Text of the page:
FROM THE BLOG

Lost baby elephant wanders into research camp

The team at Save the Elephants’ research centre in northern Kenya got the surprise of their life when a lost baby elephant walked into the middle of their camp recently. The team are used to monitoring and occasionally rescuing wild elephants in the field but this was the first time an elephant had ever approached them for help! The 300kg baby’s unannounced visit came just thirty minutes after a nearby tourist facility, Samburu Lodge, reported seeing a small calf alone on the river bank. STE immediately dispatched a team to investigate. While the team were still in the field, a[…]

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The Land Of A Thousand Hills: Rwanda in Black and White

Some of my favourite photos taken during my trip to Rwanda in 2017 to see the endangered mountain gorillas … (main image: This gorilla structure is located at the site of Kwita Izina -a centuries old Rwandan tradition for giving a name to a new born baby gorilla. The structure was blown over in a storm but has since been rebuilt.)   Innocence – this tiny fluffy baby would wander up and stare intently  SaveSaveSaveSave SaveSave SaveSave SaveSave SaveSave SaveSave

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Travelling on the Lunatic Express

In May last year, the colonial-era metre-gauge Lunatic Express sleeper train from Nairobi to Mombasa, which used to last anything from 16 – 24 hours, ended. It was replaced by a new fast standard-gauge line (SGR) taking only four hours and 30 minutes. I’ve yet to travel on the new line but needless  to say, travelling on the Lunatic Express (that really was its name) is an adventure I’ll never forget. The train travelled through the middle of the most expansive slums I’ve ever seen and cut a swathe through acres of new development where the remains of villages clung[…]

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Gorillas in the Mist, Rain and Hail

This week marks the 50th anniversary of the Dian Fossey Gorilla Fund. It’s been fifty years since Dian Fossey began her ground-breaking work to study and protect gorillas in Rwanda high up in the misty Virunga mountains. There she lived for 17 years deep in the jungle studying and monitoring the behaviour and movements of gorillas until her brutal unsolved murder in September 1985. I’ve always been fascinated by the story of Dian Fossey and still remember the first ever Nat Geo cover of her with a gorilla. I must have been only a toddler when I first saw the[…]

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World Ranger Day

Today is World Ranger Day where we remember all those courageous men and women around the world who put their lives on the line every day to protect our natural heritage.  I’ve been fortunate to go on patrol with local rangers and to witness them in action here in Samburu as we work to protect elephants and to spend time with them in Rwanda during a recent trip to photograph mountain gorillas. Here are some of my images of rangers from the Nasuulu conservancy and STE’s Security Liaison officer Chris Leadismo on patrol in Buffalo Springs and of rangers who[…]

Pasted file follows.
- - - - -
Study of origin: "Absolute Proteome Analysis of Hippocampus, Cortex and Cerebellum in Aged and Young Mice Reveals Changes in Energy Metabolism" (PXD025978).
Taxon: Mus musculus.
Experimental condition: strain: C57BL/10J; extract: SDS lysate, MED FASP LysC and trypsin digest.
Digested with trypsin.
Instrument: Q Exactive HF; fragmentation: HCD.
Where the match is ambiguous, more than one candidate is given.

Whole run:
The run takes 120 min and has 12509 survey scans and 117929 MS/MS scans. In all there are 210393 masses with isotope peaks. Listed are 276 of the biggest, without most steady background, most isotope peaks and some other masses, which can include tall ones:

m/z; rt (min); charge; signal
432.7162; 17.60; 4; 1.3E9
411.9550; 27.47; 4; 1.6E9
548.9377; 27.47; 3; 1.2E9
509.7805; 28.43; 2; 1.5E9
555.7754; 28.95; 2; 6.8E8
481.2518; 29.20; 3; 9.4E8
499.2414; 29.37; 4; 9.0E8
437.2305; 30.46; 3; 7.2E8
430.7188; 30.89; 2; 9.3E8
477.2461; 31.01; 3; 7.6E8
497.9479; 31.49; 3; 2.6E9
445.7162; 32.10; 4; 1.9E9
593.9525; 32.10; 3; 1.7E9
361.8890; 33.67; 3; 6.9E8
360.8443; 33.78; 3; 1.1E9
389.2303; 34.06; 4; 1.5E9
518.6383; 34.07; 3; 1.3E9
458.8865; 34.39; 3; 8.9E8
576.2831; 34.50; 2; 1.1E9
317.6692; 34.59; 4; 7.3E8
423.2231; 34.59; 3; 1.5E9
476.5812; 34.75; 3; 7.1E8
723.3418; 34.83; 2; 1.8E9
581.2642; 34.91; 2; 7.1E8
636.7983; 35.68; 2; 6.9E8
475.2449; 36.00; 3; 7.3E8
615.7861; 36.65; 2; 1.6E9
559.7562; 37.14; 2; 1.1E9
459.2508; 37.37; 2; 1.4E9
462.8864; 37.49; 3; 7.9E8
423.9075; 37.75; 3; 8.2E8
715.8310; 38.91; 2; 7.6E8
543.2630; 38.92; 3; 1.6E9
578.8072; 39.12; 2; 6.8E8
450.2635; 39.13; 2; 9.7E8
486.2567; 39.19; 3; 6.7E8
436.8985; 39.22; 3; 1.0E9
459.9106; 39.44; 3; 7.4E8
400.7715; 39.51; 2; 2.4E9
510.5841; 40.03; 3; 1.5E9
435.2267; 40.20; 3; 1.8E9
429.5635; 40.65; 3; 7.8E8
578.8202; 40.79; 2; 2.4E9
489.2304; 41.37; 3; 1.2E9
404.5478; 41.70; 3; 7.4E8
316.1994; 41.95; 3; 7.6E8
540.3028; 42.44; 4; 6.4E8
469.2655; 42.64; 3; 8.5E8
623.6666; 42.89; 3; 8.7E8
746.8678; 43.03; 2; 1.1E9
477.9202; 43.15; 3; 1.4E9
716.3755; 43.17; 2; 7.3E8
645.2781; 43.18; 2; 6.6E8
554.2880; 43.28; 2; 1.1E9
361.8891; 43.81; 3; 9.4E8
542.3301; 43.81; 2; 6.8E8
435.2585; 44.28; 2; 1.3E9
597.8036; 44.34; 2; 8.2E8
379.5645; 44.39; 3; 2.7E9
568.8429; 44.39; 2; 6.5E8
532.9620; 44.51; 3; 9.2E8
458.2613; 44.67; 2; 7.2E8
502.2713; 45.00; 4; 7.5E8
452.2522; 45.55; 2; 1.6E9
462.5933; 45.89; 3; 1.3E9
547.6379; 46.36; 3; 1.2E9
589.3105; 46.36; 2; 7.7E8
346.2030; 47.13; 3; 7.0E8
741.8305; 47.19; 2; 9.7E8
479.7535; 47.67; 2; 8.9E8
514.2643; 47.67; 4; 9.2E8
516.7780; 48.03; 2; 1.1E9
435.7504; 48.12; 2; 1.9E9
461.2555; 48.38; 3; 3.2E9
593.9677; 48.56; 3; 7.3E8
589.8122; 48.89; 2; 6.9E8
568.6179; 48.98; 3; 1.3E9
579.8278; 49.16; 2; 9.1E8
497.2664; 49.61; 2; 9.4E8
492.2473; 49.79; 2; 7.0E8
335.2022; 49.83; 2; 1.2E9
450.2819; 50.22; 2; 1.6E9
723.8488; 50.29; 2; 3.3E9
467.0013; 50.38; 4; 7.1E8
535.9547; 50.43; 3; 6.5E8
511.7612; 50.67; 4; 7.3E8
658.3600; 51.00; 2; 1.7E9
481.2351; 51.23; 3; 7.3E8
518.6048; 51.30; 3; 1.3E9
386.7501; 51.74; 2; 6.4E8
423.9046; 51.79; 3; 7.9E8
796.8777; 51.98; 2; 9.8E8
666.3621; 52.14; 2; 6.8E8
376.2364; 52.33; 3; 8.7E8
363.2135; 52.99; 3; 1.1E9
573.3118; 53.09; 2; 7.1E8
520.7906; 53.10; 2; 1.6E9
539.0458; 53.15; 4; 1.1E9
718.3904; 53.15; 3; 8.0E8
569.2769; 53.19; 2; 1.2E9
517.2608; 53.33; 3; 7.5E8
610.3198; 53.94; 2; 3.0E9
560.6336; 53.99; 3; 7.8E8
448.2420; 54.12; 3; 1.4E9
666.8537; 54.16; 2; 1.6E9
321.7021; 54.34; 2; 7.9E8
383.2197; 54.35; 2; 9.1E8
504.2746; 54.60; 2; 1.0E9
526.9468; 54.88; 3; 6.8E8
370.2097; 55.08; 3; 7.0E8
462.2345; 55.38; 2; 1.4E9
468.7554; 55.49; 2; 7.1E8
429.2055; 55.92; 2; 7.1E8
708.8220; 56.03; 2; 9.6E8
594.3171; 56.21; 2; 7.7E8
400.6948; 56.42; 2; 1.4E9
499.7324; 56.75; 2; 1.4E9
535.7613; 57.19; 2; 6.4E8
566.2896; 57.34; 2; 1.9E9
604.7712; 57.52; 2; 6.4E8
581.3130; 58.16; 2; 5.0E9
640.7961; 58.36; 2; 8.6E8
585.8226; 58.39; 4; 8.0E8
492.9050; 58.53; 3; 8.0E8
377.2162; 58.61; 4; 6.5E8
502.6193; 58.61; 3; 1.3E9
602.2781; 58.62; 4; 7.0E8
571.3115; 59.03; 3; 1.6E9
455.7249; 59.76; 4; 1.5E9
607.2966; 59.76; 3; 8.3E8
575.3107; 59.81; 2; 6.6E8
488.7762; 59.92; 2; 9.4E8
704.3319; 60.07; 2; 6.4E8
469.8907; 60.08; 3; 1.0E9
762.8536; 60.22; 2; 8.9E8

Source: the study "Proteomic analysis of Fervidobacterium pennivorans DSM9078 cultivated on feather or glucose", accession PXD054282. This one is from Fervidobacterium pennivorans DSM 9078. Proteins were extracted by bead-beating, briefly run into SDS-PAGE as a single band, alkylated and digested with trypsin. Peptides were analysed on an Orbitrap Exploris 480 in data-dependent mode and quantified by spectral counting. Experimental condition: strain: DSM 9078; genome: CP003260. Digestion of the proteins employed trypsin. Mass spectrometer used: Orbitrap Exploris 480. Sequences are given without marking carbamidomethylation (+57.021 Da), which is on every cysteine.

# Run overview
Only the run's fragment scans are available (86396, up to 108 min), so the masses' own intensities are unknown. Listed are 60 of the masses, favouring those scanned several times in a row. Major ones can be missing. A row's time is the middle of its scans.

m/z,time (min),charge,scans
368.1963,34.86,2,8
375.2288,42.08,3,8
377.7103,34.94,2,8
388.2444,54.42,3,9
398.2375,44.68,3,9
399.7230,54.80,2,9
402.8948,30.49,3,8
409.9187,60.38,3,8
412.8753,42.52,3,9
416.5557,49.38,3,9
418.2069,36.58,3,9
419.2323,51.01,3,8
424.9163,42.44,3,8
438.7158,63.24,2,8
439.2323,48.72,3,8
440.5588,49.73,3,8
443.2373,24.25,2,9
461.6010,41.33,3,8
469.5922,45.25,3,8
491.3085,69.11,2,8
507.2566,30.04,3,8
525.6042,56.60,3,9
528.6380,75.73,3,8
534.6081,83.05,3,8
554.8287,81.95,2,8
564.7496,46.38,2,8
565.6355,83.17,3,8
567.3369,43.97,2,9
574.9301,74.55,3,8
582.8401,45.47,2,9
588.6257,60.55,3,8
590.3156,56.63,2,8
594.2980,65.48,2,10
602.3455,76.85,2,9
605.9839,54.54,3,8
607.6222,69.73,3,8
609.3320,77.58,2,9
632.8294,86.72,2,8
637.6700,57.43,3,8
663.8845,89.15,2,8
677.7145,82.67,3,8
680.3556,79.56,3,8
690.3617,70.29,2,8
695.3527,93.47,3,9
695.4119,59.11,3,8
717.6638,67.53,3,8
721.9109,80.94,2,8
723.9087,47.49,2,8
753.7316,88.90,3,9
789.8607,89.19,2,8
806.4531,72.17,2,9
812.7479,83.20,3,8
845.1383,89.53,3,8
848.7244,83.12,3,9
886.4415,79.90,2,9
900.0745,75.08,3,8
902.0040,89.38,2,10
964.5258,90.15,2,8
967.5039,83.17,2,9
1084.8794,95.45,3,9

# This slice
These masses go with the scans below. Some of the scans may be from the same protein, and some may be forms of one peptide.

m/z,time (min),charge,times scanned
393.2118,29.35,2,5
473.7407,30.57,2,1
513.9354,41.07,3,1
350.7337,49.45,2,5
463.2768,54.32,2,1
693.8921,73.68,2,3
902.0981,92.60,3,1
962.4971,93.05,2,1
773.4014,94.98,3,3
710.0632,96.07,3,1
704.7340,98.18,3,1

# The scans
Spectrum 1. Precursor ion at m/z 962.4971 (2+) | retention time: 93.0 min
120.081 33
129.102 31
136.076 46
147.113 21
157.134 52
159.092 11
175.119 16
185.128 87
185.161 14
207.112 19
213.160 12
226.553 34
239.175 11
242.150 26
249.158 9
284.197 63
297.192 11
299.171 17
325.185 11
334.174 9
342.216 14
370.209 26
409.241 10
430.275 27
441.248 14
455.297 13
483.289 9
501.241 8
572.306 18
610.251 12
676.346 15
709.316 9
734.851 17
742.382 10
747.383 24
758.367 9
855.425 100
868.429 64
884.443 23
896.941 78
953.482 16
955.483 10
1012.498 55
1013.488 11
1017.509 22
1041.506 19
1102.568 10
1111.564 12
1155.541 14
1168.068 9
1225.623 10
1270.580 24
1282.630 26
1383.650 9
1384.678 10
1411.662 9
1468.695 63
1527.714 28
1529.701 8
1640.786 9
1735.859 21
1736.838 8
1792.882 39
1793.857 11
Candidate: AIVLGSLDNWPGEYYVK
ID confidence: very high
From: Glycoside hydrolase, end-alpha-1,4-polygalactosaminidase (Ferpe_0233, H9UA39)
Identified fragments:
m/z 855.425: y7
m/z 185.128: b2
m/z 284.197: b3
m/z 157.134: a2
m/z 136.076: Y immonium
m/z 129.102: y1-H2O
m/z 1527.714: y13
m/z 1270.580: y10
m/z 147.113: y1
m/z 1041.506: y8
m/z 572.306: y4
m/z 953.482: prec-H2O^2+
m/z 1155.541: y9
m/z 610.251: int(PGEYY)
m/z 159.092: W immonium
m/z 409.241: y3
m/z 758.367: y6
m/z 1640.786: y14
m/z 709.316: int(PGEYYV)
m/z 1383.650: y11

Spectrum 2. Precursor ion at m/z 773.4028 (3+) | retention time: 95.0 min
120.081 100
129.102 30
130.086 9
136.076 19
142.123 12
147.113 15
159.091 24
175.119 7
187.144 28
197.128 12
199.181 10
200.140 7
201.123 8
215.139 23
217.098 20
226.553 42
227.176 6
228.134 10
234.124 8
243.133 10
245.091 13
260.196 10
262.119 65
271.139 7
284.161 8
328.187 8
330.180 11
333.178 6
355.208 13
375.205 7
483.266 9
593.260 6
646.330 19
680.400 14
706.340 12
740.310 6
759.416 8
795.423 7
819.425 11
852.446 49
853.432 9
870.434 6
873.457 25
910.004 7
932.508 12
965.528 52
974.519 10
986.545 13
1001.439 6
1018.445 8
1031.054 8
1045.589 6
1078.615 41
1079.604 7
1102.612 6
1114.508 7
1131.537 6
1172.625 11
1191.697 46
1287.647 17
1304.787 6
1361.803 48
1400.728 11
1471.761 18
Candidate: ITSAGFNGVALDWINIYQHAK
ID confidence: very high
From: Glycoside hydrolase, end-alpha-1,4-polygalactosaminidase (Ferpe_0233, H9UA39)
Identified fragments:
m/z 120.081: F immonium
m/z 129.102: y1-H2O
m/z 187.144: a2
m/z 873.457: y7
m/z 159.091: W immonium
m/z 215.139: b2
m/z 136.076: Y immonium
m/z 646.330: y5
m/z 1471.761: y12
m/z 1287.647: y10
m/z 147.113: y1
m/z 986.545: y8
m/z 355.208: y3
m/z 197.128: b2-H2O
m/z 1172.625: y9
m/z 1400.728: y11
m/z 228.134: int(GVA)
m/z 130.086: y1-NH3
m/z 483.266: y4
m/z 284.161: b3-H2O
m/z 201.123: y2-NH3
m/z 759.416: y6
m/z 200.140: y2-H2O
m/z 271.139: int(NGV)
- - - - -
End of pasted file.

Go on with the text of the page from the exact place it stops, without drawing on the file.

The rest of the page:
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Up close and personal with Africa’s wildlife

Some of my favourite moments as a wildlife photographer have been when I’ve been able to get as close to my subjects as possible (without getting eaten of course!) and capture their facial expressions.  There’s nothing like spending several hours just quietly observing animal behaviour on your own whether it’s a haughty leopard staring at you from a tree stump as seen in the above photograph, or a curious baby baboon hanging precariously from its mum’s fur. As long as it’s safe and I’m not too close, I’ll switch off the jeep motor, sit quietly, camera ready and wait to[…]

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One Kiwi’s journey from PR maven to wildlife photographer

I’m so thrilled and humbled to have been profiled in Your Weekend Magazine in New Zealand and to have had my image of the mournful female gorilla in Rwanda featured on the cover! The interview was written by acclaimed author Kelly Ana Morey, whom I once shared a room with in Sixth Form at New Plymouth Girl’s High boarding school, and published in print in New Zealand’s Dominion Post, Waikato Times and Christchurch Star and online.  Reading the piece over the weekend I still can’t quite believe it’s me! Read the full story here.   SaveSave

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Cheeky thieving monkeys

The vervet monkeys at the Save The Elephants research camp on the banks of the Ewaso river in Samburu National Reserve, Kenya are such characters … I love watching them at play – they jump all over the elephant collars on the branch outside, chase each other all over the river bank and swing off tree branches. They’re also opportunist thieves and since I’ve been here, they’ve swiped a banana from my hand, a bounty bar off the table and an entire bacon sandwich from a friend of mine as he was about to take a bite! It’s also not uncommon to[…]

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The death of a matriarch

Yesterday I came face to face with a shocking and disturbing reality of elephant conservation when I witnessed a gentle intelligent matriarch who had seemingly been shot in the leg, die before my very eyes. We found her collapsed in a remote part of the reserve, frightened, severely ill and dehydrated and despite keeping her calm and cool with water, she sadly succumbed to her injuries and died.   In her last moments, I watched her gasping for breath, her back arched, her legs rigid, mouth trembling and eyes wide in shock. It was one of the most saddest things[…]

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